By Michael Fruge, District Field Representative, Horizon Ag
Harvest is in full swing in south Louisiana, whenever it is not raining that is. There have been showers on the radar pretty much every day since July 6. This past Sunday and Monday were complete washouts for everyone in south Louisiana, with some areas receiving 3 to 4 inches. The amount and frequency of rain is making it very difficult for farmers to get their crop harvested. Ratoon crop potential is also being impacted because of the ruts farmers are making with combines and grain carts. On the brighter side, the yields have been better than expected. I have said many times that we had a lot of potential in the field, but didn’t know if we would see that potential because of all the rain we’ve had throughout the growing season.
Yields have been highly variable, but overall, they have averaged more than expected. I have heard many yields on CL111, CL153 and CL172 in the high 40s and low 50s (barrels per acre; 50 barrels = 180 bushels). There have been some fields of each of these varieties that have been in the low 40s (40 barrels = 144 bushels), and I really cannot explain why other than weather. Not only have the yields been surprisingly good, but the quality is there as well. Everyone I have talked to has said their rice is weighing very well, which usually translates into good milling. A lot of rice being cut is running in the 16 to 17% moisture, so we really need this rain to go away for a bit. That is supposed to happen Tuesday thru Saturday of this week, with another big rain chance on Sunday.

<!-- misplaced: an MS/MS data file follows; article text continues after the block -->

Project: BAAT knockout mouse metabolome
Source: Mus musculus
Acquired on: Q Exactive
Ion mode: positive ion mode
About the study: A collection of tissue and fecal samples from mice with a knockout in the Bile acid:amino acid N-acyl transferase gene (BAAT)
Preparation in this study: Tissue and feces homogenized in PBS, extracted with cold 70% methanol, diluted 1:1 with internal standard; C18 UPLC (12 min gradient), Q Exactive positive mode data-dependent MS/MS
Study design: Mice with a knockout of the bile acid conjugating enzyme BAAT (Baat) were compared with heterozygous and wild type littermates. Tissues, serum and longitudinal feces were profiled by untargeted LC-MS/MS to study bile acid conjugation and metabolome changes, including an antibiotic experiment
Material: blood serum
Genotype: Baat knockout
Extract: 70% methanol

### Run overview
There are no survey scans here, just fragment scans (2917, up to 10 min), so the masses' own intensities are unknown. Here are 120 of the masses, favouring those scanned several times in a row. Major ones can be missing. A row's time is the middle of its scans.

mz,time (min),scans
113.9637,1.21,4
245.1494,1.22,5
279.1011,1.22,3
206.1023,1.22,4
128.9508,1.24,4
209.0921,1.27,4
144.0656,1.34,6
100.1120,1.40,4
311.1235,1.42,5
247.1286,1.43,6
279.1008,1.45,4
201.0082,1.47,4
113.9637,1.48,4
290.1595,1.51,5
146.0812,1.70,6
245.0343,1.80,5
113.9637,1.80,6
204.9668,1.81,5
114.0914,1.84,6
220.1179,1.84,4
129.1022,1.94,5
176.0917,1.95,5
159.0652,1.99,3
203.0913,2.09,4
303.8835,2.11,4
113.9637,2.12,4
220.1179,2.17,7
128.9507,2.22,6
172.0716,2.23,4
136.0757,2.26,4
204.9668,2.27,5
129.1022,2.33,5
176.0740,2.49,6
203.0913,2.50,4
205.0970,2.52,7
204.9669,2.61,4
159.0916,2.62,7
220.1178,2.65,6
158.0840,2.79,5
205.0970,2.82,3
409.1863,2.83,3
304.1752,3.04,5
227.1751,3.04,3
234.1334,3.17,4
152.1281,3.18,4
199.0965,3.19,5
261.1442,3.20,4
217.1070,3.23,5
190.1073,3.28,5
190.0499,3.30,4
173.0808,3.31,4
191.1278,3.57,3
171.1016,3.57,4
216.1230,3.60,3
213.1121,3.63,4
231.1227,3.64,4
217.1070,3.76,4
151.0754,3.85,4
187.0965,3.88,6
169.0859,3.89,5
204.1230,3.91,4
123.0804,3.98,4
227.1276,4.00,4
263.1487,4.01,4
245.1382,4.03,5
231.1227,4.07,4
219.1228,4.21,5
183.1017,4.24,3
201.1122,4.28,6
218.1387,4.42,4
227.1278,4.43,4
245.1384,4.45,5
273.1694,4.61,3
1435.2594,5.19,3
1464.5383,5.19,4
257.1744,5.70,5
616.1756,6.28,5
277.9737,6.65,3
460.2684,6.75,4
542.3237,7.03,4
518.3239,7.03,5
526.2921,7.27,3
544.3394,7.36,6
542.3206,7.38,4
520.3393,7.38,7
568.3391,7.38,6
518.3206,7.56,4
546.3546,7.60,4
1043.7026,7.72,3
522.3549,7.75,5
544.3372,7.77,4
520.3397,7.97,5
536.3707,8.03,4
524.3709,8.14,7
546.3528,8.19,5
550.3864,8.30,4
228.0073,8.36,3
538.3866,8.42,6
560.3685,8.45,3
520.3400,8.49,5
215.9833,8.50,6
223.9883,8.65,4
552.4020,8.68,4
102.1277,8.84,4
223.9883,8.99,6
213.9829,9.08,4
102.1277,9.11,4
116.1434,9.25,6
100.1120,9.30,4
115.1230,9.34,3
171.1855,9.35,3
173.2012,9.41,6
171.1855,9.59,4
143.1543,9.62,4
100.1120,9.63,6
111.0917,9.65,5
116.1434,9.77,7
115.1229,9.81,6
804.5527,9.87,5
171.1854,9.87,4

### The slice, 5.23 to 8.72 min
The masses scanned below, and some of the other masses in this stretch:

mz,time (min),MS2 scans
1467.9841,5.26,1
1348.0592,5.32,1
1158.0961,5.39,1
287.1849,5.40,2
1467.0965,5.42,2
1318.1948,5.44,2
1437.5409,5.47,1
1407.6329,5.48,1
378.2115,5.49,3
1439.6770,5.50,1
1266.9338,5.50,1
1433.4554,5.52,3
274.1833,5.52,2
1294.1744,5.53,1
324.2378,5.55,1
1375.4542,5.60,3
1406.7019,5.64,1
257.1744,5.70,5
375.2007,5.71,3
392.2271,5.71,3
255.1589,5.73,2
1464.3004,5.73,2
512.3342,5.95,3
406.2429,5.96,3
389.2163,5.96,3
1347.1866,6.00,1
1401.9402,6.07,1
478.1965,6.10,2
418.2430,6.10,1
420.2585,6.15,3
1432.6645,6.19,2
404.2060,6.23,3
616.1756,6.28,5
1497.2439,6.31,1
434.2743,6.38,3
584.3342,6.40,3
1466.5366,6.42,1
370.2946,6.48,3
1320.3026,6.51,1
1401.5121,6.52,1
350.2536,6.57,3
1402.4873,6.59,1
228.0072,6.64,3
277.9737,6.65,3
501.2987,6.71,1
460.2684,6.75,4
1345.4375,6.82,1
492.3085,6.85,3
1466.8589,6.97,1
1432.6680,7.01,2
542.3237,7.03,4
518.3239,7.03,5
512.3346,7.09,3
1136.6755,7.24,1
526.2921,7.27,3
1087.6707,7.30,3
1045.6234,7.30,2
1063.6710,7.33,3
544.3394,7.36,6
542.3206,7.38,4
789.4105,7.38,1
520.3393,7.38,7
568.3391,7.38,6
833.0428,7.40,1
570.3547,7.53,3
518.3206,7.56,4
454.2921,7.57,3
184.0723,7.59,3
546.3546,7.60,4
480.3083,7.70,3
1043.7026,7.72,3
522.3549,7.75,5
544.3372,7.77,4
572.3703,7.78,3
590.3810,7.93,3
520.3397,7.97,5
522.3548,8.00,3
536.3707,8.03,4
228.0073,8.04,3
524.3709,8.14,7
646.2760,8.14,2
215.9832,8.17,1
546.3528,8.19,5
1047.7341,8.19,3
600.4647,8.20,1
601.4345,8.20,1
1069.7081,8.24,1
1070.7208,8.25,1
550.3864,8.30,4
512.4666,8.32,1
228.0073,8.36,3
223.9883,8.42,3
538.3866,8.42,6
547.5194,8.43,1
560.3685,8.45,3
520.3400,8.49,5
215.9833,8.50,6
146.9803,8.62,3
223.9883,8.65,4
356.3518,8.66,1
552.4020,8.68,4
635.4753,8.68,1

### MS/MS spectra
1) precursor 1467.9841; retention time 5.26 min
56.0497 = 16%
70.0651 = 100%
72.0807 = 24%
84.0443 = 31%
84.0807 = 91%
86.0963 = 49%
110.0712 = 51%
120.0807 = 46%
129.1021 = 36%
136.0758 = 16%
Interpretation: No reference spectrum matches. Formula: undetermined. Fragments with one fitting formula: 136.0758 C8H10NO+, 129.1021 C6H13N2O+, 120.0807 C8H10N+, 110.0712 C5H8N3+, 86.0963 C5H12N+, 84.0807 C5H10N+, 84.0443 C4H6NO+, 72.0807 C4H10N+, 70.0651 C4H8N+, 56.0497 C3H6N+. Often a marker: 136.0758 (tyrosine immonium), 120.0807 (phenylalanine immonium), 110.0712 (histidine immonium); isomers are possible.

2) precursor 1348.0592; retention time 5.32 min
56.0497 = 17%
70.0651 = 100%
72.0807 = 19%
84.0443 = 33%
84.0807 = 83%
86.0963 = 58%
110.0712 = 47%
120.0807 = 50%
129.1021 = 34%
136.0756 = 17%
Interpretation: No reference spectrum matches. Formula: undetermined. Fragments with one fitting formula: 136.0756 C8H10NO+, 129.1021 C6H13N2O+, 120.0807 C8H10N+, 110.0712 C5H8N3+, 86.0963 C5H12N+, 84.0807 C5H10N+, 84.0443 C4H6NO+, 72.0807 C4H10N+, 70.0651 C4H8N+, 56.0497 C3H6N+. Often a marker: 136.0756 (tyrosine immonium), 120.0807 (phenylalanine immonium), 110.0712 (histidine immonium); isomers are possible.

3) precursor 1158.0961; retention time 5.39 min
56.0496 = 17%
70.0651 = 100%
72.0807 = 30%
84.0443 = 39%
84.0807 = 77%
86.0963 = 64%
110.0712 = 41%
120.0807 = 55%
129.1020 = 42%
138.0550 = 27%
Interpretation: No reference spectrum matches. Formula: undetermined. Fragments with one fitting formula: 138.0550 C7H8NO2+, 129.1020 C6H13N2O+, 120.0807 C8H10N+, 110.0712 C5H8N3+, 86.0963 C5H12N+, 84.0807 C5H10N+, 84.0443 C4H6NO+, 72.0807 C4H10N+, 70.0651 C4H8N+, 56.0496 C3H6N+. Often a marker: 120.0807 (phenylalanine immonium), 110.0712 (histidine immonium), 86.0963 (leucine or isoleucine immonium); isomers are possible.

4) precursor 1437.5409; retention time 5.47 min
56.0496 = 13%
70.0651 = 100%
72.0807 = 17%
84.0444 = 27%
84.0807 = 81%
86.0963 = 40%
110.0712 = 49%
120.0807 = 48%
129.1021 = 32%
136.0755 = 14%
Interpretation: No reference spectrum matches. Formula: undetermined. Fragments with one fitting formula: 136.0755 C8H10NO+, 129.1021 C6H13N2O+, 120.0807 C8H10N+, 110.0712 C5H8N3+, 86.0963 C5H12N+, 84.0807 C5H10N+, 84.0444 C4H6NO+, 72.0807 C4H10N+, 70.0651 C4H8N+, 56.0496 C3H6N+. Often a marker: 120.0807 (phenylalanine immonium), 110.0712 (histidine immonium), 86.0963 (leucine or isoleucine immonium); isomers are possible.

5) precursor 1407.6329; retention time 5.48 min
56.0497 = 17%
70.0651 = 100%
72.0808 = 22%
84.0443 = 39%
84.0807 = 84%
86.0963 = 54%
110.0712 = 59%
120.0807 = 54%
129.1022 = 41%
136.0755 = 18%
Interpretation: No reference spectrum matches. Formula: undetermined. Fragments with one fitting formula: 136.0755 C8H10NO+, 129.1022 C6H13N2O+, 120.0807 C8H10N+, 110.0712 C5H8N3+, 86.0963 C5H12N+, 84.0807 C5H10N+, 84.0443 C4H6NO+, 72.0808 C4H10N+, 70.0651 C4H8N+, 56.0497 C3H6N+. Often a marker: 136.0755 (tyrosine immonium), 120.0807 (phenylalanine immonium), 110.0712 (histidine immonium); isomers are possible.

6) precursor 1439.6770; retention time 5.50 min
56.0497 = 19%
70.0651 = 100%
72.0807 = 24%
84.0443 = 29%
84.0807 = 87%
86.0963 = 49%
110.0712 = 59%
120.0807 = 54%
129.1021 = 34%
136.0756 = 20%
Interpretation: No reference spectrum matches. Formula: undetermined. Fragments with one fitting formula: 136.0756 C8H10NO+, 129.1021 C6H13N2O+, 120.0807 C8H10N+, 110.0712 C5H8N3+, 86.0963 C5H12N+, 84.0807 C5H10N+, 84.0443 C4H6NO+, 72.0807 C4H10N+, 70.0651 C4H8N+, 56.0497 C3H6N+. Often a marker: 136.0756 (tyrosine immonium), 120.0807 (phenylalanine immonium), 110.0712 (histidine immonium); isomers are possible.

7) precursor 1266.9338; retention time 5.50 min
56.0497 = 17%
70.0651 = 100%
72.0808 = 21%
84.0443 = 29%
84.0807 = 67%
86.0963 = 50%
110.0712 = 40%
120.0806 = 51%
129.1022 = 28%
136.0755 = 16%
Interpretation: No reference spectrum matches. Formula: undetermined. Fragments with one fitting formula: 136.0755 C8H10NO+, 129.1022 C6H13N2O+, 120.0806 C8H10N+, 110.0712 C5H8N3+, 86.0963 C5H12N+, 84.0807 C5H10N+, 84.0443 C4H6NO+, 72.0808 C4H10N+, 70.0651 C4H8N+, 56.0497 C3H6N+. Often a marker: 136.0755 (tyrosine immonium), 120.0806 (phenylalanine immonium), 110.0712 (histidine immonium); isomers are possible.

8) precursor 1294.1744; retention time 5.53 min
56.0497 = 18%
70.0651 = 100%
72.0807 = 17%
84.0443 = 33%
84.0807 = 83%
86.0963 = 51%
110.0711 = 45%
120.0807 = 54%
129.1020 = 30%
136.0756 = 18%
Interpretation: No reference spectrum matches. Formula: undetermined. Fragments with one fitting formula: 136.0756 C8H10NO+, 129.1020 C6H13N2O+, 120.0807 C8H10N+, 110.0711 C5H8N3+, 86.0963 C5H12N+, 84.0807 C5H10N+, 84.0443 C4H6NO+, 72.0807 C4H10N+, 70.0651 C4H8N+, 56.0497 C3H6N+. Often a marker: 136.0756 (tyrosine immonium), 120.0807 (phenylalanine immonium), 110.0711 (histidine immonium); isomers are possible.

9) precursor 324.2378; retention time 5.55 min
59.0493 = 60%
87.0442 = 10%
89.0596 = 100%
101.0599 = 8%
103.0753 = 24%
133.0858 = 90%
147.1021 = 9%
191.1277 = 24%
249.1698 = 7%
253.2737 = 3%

Harvest still hasn’t taken off good in Texas, with only a handful of farmers harvesting. Things will really pick up the end of this week. The only yield I have heard was a seed field of CL153 that yielded 56.5 barrels per acre (203 bushels per acre). I should have a lot more yield information by this time next week. The rains have not been as frequent on the west side of Houston, although they have gotten a few showers over the past week. Things are pretty dry in that area so the fields should dry up relatively quickly. East of Houston has received a little more rain, but I have not heard of anyone harvesting in that area yet.